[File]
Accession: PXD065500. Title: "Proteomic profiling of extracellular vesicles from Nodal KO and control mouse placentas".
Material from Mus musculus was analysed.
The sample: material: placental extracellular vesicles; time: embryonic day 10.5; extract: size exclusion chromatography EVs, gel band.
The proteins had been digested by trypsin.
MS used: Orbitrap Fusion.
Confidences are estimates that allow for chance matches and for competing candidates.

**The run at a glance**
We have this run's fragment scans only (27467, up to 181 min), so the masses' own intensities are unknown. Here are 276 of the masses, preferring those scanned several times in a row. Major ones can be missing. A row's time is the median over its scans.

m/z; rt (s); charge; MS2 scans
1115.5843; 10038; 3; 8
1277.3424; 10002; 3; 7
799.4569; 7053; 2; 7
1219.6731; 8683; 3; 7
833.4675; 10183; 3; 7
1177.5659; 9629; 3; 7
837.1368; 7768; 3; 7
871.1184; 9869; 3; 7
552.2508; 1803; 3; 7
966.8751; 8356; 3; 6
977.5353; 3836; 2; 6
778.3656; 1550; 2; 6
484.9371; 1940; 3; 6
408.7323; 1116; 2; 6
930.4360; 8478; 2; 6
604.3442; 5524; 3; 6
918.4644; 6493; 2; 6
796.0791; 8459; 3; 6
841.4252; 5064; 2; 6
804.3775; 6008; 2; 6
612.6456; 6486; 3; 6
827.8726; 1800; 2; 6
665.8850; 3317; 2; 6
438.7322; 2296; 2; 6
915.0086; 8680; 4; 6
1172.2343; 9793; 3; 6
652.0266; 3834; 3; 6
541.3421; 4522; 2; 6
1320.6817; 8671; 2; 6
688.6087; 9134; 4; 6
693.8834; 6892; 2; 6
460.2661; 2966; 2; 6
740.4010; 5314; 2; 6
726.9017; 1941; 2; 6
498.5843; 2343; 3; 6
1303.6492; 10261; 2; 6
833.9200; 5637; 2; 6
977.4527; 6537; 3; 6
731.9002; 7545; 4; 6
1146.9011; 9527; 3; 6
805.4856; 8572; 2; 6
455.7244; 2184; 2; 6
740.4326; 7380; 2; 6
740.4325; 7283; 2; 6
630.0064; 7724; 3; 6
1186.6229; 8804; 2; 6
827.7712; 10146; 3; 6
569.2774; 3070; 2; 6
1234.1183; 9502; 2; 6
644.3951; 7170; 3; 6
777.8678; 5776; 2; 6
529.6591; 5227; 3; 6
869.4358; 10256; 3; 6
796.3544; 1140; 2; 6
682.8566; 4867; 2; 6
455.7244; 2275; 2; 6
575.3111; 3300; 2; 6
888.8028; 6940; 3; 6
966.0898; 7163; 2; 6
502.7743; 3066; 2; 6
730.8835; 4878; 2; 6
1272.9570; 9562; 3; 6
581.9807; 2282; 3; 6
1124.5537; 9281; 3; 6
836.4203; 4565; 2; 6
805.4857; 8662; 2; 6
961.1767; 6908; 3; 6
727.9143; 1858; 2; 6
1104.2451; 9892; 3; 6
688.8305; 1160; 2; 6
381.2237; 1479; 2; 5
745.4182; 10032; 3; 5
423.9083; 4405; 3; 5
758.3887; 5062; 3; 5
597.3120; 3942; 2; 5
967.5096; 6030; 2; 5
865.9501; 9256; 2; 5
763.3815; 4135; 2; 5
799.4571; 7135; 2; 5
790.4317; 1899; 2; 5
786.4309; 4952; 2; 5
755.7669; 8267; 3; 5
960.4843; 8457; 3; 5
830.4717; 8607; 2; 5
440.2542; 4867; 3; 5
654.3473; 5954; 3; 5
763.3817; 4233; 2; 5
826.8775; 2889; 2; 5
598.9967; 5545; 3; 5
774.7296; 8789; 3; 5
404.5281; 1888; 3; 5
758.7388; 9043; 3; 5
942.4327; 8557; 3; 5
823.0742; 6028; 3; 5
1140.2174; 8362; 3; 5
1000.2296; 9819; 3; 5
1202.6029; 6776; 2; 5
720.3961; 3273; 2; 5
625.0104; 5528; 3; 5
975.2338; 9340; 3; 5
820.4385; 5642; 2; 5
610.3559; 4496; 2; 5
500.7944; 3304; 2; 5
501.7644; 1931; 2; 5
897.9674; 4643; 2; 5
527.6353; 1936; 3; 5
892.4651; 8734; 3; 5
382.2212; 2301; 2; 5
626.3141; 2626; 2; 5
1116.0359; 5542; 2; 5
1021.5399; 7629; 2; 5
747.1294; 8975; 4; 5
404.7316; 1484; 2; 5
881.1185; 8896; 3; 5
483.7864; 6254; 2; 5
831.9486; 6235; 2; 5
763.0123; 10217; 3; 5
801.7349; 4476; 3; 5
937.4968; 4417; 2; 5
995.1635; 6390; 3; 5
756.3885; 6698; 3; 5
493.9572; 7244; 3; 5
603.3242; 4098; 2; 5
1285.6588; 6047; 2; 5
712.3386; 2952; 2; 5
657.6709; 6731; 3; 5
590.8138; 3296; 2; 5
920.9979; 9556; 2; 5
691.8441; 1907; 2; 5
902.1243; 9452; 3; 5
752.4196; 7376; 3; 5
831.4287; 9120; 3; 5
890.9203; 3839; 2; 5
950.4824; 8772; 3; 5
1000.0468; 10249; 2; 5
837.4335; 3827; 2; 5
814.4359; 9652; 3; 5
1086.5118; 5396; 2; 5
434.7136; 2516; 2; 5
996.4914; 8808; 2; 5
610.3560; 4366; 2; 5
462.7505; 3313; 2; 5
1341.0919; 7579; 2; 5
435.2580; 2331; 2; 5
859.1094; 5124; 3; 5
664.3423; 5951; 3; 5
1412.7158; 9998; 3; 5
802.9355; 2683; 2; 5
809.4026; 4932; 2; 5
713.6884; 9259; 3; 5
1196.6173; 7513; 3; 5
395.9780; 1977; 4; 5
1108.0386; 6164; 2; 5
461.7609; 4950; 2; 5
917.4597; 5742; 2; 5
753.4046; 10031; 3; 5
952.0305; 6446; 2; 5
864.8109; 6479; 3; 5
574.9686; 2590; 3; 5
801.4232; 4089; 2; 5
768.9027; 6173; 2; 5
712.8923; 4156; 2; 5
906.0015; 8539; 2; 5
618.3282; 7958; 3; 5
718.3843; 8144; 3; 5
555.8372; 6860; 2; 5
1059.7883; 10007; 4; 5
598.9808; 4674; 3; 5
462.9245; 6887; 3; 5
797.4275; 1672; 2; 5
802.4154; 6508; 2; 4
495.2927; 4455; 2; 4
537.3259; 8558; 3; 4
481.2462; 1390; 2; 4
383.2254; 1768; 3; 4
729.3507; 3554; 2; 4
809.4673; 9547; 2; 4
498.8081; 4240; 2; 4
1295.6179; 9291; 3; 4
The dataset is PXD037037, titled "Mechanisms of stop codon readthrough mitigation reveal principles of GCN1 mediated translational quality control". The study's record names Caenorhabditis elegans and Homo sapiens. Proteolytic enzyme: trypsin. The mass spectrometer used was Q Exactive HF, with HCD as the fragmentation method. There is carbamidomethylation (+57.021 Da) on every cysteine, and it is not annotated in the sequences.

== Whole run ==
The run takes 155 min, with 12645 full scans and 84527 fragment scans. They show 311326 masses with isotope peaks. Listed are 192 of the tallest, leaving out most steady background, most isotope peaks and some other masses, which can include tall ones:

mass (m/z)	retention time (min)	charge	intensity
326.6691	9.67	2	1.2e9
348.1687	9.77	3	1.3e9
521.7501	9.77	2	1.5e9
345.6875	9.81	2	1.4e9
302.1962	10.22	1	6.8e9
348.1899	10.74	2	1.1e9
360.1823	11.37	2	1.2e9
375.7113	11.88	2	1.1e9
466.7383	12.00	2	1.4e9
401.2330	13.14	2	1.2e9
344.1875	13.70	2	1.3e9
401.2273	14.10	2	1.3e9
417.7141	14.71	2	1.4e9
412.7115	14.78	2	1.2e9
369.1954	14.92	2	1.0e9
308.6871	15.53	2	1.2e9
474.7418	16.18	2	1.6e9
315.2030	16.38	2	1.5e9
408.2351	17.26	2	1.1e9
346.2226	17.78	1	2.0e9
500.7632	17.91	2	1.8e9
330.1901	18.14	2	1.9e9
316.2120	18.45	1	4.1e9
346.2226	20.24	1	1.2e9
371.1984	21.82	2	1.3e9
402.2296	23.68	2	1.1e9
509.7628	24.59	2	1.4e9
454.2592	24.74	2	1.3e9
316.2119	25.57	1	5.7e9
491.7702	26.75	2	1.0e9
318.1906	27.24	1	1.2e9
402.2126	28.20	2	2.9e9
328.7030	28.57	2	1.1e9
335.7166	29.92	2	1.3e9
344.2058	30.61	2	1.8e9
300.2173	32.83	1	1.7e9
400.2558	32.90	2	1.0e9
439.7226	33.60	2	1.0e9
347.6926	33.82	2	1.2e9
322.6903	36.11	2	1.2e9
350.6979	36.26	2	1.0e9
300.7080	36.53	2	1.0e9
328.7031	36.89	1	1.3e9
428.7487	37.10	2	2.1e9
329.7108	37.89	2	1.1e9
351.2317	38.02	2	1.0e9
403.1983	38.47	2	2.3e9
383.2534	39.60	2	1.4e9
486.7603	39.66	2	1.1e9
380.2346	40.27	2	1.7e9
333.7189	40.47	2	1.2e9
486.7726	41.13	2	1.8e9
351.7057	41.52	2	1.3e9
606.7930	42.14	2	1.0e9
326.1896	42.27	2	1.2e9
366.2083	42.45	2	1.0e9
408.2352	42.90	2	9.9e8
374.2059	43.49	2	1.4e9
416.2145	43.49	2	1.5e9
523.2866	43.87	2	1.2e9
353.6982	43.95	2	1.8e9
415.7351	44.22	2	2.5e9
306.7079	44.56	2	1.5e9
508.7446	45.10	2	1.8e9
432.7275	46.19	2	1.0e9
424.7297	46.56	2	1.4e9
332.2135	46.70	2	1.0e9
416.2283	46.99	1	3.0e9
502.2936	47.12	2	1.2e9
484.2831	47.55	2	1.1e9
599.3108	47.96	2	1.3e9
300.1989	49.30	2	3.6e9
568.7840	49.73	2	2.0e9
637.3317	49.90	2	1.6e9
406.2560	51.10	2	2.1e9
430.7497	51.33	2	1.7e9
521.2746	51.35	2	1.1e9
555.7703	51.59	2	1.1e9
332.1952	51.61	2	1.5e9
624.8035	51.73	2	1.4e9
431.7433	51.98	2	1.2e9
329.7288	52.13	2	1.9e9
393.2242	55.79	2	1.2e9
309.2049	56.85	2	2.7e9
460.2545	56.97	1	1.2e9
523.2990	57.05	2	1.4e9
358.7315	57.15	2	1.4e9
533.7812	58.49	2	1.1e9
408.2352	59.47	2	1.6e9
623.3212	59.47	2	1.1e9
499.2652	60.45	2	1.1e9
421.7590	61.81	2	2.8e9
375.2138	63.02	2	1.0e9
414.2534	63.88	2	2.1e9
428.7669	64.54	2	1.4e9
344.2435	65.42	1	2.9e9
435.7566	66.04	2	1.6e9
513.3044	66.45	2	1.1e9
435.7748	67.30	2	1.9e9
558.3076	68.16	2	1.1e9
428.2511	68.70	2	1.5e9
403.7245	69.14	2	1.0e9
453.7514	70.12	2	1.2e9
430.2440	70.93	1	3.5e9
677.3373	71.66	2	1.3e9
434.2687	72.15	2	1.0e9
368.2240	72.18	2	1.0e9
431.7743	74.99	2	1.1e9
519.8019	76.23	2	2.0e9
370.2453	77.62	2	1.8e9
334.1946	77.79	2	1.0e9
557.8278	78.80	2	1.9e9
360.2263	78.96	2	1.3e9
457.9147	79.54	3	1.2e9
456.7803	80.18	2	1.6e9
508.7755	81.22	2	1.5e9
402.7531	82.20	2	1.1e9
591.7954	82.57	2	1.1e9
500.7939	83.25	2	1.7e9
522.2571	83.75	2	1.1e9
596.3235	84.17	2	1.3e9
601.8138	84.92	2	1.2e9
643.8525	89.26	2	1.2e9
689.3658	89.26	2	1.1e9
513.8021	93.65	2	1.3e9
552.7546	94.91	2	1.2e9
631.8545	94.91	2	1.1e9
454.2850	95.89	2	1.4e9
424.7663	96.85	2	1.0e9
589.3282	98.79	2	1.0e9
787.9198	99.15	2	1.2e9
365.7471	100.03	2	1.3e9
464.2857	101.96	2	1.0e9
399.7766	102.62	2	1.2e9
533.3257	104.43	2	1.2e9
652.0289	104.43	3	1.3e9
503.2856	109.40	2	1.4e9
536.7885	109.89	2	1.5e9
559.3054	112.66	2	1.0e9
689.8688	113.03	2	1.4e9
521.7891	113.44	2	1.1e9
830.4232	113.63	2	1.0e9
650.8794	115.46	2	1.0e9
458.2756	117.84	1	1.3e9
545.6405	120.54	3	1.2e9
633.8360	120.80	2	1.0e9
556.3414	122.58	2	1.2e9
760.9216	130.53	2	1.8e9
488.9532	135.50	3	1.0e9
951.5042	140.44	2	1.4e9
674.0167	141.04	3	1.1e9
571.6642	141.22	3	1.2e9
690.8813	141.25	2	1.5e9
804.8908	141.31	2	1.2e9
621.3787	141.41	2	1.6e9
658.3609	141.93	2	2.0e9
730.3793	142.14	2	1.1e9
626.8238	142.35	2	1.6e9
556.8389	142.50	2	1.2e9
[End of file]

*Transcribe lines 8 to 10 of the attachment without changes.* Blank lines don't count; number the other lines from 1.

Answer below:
We have this run's fragment scans only (27467, up to 181 min), so the masses' own intensities are unknown. Here are 276 of the masses, preferring those scanned several times in a row. Major ones can be missing. A row's time is the median over its scans.

m/z; rt (s); charge; MS2 scans
1115.5843; 10038; 3; 8